Everyone calls me York in our review of Deadly Premonition

The phrase don't judge a book by its cover comes to mind when contemplating Deadly Premonition. No matter what ideas you create when looking at the front of the game you will never expect the huge expanse of weird characters and sudden surprises that will take place throughout your journey. From the very beginning of the game you will wonder why you even bought it, but after a short time in the sleepy North American town of Greenvale, you will realise just why Deadly Premonition is one of the most important cult games in the history of ever.

A young woman is murdered in Greenvale, which turns the whole town upside down, it may not be the most original premise in the book, but what Deadly Premonition does is give you a really simple idea, throw in a blend of strange characters and gameplay features, and mixes it around with some shockingly bad dialogue that will have you laughing in fits. Deadly Premonition is a cult video game in every sense of the word, and is eccentric to the last minute, you'll find that there's not a dull moment in this budget Xbox 360 title, which would have passed us Brits by if it were not brought to the UK by the brilliant Rising Star Games.

You control FBI Agent Francis York Morgan -but everyone calls him York- or rather you think you control him, that is until you work out that in fact you are Zach, his alternate personality, so be prepared for some subtle breaking of the fourth-wall because Agent York will talk to you a lot throughout the game. Whether he's giving you hints on puzzles, or just having a casual chat to you about his favourite films you'll never feel separated from York's side. What is perhaps best about Agent York is that he is so unlikeable, simply because he appears to be so anti-social that he doesn’t comprehend the etiquettes of normal communication, and will blurt out rude comments, or better yet talk to himself out-loud in such a context that no one in Greenvale would understand but you.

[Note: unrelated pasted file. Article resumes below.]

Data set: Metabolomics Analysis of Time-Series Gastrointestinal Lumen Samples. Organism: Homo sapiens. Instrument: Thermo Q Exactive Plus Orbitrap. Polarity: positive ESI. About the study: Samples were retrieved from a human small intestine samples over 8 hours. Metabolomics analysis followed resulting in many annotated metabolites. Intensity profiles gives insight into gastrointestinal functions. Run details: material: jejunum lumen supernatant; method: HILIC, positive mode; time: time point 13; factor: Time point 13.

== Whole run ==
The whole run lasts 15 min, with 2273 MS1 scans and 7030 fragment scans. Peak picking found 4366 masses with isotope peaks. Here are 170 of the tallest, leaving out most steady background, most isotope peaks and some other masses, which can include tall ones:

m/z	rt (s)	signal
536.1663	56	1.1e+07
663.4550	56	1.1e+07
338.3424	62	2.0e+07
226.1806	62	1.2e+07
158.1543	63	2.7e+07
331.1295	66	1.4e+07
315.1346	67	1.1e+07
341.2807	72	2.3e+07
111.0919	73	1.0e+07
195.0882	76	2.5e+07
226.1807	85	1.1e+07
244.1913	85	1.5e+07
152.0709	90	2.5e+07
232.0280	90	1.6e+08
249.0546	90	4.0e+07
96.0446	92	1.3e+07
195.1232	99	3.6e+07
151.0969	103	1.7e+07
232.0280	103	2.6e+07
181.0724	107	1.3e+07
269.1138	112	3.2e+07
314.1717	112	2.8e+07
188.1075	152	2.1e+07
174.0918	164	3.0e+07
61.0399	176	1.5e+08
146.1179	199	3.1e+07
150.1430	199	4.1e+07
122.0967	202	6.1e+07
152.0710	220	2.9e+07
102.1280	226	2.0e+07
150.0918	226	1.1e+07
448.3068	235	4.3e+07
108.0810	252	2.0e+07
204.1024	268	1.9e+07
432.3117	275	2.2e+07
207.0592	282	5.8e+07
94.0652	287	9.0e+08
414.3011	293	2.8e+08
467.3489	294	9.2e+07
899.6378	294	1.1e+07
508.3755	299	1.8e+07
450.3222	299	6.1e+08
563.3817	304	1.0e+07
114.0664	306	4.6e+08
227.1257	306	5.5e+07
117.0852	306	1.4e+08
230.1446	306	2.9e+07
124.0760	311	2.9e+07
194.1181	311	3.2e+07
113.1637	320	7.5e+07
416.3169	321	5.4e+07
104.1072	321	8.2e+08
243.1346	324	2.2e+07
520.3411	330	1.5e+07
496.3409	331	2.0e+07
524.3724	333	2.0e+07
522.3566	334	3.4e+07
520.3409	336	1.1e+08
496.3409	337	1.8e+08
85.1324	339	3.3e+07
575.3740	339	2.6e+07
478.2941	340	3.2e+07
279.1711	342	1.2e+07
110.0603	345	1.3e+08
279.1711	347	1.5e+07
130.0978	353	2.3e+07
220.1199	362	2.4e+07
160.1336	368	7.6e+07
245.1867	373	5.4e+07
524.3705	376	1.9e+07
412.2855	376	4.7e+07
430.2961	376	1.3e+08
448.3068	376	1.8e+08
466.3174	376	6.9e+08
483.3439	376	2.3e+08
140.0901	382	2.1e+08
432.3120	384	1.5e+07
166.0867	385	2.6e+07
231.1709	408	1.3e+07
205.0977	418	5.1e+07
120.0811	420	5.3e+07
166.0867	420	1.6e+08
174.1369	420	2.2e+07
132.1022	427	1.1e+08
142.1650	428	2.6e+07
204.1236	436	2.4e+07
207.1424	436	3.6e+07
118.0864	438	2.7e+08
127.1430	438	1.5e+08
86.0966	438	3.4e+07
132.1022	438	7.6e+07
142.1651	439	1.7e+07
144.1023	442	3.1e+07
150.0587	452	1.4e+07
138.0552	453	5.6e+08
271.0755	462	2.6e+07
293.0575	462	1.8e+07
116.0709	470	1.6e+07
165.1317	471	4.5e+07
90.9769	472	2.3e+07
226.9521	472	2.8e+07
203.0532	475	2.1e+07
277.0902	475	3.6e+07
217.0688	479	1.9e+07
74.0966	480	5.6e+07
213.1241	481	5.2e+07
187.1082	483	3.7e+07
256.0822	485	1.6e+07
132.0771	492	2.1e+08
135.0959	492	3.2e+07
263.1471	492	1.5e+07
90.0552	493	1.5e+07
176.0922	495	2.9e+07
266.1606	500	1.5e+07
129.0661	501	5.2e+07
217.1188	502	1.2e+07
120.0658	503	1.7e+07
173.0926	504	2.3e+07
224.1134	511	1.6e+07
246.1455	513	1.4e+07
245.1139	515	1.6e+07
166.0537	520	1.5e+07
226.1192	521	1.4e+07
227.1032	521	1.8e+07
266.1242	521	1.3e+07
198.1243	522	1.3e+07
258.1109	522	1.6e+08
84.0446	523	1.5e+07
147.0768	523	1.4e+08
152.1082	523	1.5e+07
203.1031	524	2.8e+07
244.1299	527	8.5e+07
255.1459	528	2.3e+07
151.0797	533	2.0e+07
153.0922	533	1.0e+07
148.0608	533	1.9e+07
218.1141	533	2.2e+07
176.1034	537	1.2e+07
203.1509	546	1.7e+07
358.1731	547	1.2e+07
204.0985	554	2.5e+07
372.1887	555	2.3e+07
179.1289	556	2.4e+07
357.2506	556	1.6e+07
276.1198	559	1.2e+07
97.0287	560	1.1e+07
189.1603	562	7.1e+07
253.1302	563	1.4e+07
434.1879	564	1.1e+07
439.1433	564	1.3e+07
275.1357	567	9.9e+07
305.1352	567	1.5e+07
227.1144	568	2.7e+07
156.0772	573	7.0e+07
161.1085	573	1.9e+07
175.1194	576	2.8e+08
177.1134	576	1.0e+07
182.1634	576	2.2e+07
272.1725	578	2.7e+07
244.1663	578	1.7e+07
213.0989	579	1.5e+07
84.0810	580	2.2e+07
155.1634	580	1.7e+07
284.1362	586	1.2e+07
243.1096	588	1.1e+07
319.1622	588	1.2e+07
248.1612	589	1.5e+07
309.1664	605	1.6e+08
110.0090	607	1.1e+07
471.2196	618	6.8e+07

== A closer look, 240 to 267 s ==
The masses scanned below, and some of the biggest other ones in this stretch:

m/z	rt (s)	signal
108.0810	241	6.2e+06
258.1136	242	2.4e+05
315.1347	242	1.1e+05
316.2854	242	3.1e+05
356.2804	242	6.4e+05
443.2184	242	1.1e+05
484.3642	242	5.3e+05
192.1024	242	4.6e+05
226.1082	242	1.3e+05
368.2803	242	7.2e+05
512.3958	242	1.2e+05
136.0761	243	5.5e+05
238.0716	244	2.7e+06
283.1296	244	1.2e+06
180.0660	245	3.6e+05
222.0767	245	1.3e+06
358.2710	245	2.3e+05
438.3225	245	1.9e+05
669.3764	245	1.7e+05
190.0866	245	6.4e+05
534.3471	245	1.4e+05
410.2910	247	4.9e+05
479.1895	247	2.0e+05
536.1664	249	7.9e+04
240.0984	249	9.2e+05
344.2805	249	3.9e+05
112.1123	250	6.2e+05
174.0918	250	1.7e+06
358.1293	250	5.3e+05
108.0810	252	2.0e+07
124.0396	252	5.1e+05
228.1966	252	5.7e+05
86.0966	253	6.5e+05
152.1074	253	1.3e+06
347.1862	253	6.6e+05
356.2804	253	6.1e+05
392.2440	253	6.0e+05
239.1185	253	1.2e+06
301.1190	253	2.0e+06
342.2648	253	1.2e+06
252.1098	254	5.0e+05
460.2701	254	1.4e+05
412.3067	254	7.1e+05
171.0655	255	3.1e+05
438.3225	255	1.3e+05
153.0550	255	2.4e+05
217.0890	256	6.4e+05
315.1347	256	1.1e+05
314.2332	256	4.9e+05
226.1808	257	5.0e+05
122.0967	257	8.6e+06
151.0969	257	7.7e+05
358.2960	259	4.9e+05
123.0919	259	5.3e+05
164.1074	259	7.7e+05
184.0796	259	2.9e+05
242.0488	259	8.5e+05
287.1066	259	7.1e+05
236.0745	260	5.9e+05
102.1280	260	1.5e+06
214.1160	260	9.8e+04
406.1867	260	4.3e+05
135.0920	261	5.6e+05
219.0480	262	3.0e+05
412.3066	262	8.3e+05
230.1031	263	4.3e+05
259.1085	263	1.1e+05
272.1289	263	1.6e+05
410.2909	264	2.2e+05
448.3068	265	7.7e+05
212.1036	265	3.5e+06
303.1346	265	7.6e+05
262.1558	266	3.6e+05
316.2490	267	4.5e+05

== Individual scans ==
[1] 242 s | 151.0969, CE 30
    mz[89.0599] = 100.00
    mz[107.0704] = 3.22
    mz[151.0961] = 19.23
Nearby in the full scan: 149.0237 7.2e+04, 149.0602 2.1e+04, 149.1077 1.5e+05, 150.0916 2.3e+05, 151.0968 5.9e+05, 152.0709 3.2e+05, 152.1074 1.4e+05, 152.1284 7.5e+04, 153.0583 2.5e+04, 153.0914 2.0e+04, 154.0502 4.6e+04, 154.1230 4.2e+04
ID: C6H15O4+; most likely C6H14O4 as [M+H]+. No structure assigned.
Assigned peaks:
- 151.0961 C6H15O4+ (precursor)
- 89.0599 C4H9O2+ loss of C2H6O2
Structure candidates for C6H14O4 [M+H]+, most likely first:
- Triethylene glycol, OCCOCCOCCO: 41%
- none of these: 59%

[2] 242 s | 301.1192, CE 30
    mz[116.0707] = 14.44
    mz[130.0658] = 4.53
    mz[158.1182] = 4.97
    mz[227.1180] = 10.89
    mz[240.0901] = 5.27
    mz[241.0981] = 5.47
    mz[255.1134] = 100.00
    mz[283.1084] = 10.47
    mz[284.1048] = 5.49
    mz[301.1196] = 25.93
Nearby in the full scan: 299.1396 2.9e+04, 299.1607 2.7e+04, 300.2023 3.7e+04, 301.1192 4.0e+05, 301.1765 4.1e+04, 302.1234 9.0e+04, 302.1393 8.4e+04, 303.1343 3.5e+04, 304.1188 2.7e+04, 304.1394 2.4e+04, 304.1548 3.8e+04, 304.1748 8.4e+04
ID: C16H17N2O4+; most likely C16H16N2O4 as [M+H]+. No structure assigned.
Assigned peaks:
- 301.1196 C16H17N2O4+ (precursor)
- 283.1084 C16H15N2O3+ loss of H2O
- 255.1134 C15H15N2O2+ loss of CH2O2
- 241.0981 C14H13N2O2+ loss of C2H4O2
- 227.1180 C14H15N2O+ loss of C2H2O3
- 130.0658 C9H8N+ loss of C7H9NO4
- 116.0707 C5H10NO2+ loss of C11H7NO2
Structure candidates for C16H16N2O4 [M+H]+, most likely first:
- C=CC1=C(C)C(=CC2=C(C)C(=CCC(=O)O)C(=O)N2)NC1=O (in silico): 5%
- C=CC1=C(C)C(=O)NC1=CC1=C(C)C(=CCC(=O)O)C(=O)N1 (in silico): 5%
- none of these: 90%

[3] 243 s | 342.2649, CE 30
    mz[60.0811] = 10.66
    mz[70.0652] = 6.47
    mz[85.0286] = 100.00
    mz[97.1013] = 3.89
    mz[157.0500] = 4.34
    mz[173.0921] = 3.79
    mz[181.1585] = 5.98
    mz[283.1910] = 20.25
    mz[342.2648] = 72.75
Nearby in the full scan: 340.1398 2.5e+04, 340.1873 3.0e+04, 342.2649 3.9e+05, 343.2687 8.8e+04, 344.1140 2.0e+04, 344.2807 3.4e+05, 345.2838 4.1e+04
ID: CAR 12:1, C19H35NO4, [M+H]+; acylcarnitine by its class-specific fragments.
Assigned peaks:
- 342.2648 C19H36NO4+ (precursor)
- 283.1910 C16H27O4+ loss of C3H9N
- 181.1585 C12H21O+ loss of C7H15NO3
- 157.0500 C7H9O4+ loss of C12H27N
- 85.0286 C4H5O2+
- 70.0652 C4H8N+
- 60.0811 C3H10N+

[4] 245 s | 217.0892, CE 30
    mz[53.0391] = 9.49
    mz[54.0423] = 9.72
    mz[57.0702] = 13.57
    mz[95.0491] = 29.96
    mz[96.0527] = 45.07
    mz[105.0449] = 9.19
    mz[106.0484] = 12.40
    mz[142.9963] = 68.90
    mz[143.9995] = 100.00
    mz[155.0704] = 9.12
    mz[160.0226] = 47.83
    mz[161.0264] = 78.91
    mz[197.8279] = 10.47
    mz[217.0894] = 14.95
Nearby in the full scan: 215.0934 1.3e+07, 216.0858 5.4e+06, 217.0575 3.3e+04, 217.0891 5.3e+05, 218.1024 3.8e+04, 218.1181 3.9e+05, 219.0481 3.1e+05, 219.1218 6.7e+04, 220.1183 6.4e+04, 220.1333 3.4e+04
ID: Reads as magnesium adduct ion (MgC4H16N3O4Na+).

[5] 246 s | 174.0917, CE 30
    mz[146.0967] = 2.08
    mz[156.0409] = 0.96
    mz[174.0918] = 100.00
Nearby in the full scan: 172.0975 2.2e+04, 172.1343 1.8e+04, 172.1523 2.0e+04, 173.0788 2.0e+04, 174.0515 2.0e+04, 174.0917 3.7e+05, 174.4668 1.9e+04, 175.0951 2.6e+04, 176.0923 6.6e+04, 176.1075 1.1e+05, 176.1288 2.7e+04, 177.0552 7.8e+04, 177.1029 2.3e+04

In a similar fashion to the Silent Hill series, Deadly Premonition features two game states; the real world and the 'otherside'. In the real world most of your time is made up of exploring the town of Greenvale, talking to its populace and having fun on the multitude of mini-games. It is in the otherside where you will find yourself pitted against grotesquely human-like ghouls that have the speed to pounce totally unexpected in a dream-like chaos. The blend of the two worlds is unsettling much like Silent Hill and the massive parallels turns you un-easy, dreading that the next mission you get will send you to the otherside. Don't worry though, you can hold your breath to practically turn you invisible to your enemies, this you need to try out for yourself!

The main problem with Deadly Premonition is that Access Games have seemed to try and accomplish everything in one title, whilst Shenmue is a success to this idea, it is obviously extremely difficult to make a game that caters to so many different genres and game styles. With the added need to keep an eye on York's hunger and tiredness, you will also have to ensure that he regularly shaves and changes his clothes, this is besides all of the enemy shooting, car racing, fishing and relationship building that the game is made up of.